Her dream job is being a journalist at the prestigious fashion magazine Alette, but to get there, she has to take a job working at a lower end magazine under the same company. The magazine? Successful Savings? The job? Writing a column about finance that the "common folk" can understand.

The movie then follows her escapades as she attempts to move in the company, impress her boss/love interest, magazine editor Luke Brandon (Hugh Dancy), compete with rival Alicia (Leslie Bibb-Ricky Bobby's wife in "Talladega Nights"), prepare for the wedding of her roommate Suze (Krysten Ritter) and, in the part that I found the most enjoyable, avoiding an insanely persistant debt collector (Robert Stanton).

Rebecca finds a pair of cashmere gloves perhaps too tough to pass up

I did find myself enjoying this film, though I noticed it couldn't decide if it wanted to be a slapstick comedy (mannequins coming to life, trying to talk her into buying things or random slipping and dropping food onto expensive dresses) or if it wanted to be taken seriously as a romantic comedy (the chemistry between Luke and Rebecca, the struggle of a single girl trying to make it, etc).

Another thing I couldn't get past was Joan Cusack playing Rebecca's mother, opposite John Goodman as her father. I grew up watching Joan and brother John in various movies, so I know she's not that old... as a matter of fact, Joan Cusack is 14 years older than Isla Fisher...

If anything, the entire movie speaks to the current obsession with credit cards, and how we are a spend-spend-spend-pay-for-it-later nation (a tradition proudly being observed by President B. Hussein Obama), and as the movie does point out, there are consequences to be had. Bills, debt collection, past due notices, credit card company's ridiculous APR policies and yes, shopping addictions are all taken on in this film...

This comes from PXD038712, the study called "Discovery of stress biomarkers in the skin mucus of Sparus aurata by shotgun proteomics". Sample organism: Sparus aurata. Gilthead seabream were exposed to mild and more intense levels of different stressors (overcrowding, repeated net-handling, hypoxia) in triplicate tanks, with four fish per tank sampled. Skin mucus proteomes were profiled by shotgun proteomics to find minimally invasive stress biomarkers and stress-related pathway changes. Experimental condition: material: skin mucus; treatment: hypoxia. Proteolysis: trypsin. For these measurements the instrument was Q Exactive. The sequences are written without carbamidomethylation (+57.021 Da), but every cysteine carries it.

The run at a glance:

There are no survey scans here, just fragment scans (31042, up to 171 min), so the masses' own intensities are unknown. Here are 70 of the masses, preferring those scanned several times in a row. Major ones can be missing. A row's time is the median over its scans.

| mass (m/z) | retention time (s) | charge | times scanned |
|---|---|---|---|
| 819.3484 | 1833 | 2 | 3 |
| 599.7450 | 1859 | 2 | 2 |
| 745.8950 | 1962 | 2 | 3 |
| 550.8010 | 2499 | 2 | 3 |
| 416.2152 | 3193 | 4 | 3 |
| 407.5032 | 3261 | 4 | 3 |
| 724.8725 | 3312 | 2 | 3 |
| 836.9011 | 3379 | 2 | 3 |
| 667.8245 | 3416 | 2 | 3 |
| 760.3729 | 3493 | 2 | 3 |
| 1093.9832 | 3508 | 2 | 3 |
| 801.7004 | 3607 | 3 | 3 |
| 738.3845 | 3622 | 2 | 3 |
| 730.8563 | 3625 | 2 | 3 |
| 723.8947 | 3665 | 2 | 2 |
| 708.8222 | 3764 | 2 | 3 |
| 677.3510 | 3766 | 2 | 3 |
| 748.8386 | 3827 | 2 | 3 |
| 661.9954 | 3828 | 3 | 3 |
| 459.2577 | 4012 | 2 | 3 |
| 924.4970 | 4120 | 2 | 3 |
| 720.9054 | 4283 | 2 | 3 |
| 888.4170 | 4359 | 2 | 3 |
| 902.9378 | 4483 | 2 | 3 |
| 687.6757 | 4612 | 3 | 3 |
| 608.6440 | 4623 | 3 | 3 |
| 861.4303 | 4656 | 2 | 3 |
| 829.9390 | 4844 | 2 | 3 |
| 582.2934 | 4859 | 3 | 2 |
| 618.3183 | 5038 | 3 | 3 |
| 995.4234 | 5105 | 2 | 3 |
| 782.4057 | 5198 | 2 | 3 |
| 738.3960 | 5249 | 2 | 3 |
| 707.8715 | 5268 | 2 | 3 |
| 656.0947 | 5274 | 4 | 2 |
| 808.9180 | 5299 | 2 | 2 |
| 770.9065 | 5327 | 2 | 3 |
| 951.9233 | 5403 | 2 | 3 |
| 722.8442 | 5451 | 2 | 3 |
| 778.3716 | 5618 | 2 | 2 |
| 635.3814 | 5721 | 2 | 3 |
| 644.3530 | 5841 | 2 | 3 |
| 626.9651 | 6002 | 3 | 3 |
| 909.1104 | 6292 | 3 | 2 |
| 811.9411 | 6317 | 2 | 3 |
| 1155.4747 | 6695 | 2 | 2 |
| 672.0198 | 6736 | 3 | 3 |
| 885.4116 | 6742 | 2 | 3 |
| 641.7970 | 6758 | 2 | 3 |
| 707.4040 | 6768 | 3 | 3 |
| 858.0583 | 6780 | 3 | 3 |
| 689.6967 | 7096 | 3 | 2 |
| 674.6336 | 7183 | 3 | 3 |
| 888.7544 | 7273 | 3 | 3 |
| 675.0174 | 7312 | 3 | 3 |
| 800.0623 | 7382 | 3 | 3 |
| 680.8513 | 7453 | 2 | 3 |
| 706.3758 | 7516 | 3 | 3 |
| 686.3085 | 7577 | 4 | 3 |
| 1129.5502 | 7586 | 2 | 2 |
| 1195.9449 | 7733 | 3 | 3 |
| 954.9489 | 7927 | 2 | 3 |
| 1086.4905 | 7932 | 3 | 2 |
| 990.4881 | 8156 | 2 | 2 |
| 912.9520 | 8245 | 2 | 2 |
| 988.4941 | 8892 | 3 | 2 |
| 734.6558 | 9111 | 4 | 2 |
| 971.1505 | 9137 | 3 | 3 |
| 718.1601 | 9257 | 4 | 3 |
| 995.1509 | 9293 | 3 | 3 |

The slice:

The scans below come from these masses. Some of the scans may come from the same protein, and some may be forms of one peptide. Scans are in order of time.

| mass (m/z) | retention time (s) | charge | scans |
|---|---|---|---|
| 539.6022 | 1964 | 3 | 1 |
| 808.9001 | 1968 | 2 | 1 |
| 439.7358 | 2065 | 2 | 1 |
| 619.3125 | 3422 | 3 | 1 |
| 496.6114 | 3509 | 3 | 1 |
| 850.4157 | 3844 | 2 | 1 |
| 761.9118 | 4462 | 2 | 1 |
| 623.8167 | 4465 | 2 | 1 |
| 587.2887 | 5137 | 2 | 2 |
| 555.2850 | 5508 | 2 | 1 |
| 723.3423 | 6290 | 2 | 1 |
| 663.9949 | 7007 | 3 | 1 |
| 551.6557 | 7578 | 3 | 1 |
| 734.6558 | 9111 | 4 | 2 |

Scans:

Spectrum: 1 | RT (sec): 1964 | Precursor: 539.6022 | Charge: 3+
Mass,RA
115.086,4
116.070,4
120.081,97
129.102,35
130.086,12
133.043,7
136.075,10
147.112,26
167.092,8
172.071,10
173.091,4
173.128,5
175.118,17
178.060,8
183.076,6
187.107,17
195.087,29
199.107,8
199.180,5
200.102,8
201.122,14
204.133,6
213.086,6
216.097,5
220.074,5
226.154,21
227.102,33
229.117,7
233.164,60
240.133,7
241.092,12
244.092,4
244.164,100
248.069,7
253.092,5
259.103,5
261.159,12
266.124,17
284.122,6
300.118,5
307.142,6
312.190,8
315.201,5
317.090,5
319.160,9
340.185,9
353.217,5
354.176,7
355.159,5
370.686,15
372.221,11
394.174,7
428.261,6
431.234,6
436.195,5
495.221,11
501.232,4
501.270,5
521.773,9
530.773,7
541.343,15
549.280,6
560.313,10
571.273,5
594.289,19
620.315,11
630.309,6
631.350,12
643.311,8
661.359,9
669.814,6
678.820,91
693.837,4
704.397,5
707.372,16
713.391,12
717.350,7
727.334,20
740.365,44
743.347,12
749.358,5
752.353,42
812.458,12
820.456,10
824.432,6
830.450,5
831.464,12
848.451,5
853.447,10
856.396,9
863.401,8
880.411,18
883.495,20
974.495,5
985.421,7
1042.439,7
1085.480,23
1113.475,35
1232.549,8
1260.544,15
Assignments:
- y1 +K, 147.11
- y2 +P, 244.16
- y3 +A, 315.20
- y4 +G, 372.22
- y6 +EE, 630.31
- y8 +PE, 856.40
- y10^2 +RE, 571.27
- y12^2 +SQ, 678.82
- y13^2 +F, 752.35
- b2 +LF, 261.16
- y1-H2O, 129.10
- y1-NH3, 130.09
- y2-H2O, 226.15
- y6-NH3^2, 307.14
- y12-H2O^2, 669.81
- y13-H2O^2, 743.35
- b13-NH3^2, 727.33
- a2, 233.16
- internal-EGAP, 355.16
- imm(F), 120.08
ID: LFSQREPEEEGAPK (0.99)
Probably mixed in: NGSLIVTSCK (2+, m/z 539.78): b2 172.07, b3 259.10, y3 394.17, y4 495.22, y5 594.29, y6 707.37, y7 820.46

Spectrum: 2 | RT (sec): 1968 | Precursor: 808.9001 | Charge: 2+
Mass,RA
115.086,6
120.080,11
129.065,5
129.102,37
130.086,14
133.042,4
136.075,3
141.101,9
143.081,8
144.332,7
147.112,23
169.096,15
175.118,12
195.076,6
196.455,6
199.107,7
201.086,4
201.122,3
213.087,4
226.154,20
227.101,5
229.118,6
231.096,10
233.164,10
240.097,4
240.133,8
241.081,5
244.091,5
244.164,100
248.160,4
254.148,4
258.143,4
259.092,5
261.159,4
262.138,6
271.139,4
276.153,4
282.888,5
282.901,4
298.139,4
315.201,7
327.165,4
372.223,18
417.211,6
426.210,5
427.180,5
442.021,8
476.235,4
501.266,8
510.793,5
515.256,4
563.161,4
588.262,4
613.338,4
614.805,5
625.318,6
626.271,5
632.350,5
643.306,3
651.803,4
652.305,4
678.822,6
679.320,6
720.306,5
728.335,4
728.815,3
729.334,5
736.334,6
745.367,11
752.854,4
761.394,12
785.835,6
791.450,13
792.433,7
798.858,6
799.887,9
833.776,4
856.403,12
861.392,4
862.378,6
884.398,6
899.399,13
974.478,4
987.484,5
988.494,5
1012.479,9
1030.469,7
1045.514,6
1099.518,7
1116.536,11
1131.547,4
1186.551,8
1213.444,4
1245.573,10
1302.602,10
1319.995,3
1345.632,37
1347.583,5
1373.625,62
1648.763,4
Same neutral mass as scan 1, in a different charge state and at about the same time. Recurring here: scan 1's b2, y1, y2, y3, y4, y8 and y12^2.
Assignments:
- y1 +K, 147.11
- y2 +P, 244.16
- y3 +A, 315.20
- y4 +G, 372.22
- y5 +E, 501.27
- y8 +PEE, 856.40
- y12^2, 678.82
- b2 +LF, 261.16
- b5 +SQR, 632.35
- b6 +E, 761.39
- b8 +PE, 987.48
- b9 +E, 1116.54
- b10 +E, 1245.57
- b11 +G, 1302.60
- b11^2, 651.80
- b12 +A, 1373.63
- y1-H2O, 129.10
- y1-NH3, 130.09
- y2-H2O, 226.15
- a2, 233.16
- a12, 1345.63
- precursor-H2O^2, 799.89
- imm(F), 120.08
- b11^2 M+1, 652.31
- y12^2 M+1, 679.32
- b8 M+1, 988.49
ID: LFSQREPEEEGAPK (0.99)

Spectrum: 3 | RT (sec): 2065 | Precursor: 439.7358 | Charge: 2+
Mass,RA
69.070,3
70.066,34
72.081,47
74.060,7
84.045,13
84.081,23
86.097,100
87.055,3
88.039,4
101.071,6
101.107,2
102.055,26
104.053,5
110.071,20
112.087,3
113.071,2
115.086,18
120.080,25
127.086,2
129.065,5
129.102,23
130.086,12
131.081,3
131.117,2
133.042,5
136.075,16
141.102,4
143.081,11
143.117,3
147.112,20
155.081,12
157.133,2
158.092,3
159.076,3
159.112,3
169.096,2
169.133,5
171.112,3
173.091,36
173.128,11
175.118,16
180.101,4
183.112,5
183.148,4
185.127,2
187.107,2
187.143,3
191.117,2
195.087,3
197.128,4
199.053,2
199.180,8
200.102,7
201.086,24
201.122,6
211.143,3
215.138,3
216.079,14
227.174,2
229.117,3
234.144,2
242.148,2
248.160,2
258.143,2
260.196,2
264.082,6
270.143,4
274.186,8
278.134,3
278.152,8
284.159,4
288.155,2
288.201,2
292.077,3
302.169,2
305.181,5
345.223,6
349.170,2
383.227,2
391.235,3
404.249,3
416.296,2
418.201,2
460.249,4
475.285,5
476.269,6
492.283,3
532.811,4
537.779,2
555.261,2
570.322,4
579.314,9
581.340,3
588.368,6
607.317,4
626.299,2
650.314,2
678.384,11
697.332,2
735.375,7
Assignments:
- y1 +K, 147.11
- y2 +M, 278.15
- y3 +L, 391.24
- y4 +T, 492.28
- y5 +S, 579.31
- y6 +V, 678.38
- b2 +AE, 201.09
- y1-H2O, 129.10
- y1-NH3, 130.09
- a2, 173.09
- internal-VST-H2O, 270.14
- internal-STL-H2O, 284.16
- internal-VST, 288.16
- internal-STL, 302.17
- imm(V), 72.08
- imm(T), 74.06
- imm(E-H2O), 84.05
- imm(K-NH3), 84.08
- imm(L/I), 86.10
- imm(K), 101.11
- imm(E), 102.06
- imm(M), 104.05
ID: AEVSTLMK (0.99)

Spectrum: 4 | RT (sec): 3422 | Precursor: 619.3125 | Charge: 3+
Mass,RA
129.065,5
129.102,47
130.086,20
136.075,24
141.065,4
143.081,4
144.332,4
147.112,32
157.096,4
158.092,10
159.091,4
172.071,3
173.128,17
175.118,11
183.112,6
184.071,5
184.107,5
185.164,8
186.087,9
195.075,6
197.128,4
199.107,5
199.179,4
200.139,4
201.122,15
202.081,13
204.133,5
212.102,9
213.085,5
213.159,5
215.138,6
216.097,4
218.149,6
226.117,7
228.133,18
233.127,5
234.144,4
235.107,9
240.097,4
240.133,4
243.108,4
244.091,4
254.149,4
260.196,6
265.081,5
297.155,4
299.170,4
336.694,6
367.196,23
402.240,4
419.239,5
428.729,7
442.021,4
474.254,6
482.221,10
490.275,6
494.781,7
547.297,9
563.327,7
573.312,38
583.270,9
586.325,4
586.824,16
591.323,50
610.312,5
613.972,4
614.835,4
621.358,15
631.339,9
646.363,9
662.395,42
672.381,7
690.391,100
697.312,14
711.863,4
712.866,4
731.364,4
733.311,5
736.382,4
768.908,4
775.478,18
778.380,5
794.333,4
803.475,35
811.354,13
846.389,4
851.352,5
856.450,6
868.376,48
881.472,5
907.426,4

...and while I've got the platform, it should be noted that the debt collector, Robert Smeath, not only shows up at Rebecca's work and causes a scene, he shows up at her door, he threatens her, he encourages his fellow collectors to use humiliation tactics if necessary and there's a scene toward the end where he tries to destroy Rebecca's entire career... this is all illegal under the Fair Debt Collection Practices Act, a law that protects those who owe money to companies. However, either most credit card debt collectors are literally too stupid to know this law, or they figure YOU are too stupid to know this law, so they break it routinely in real life every day. If you have had any of these things happen to you, or worse, you should know your rights.

I'm still trying to figure out to which level I like Isla Fisher. I cannot figure out if she's a poor man's Amy Adams, who I am in love with, or if Amy Adams is a poor man's Isla Fisher... either way, the fact that Isla shares a bed with Sacha Baron "Borat" Cohen doesn't lend itself to currying favor with me.

Final thoughts? I recommend "He's Just Not That Into You" as a theater movie, and "Confessions of a Shopaholic" as a rental, though with either one, I can't imagine needing all the amenities that a $9.25 ticket will buy you, so rent 'em both.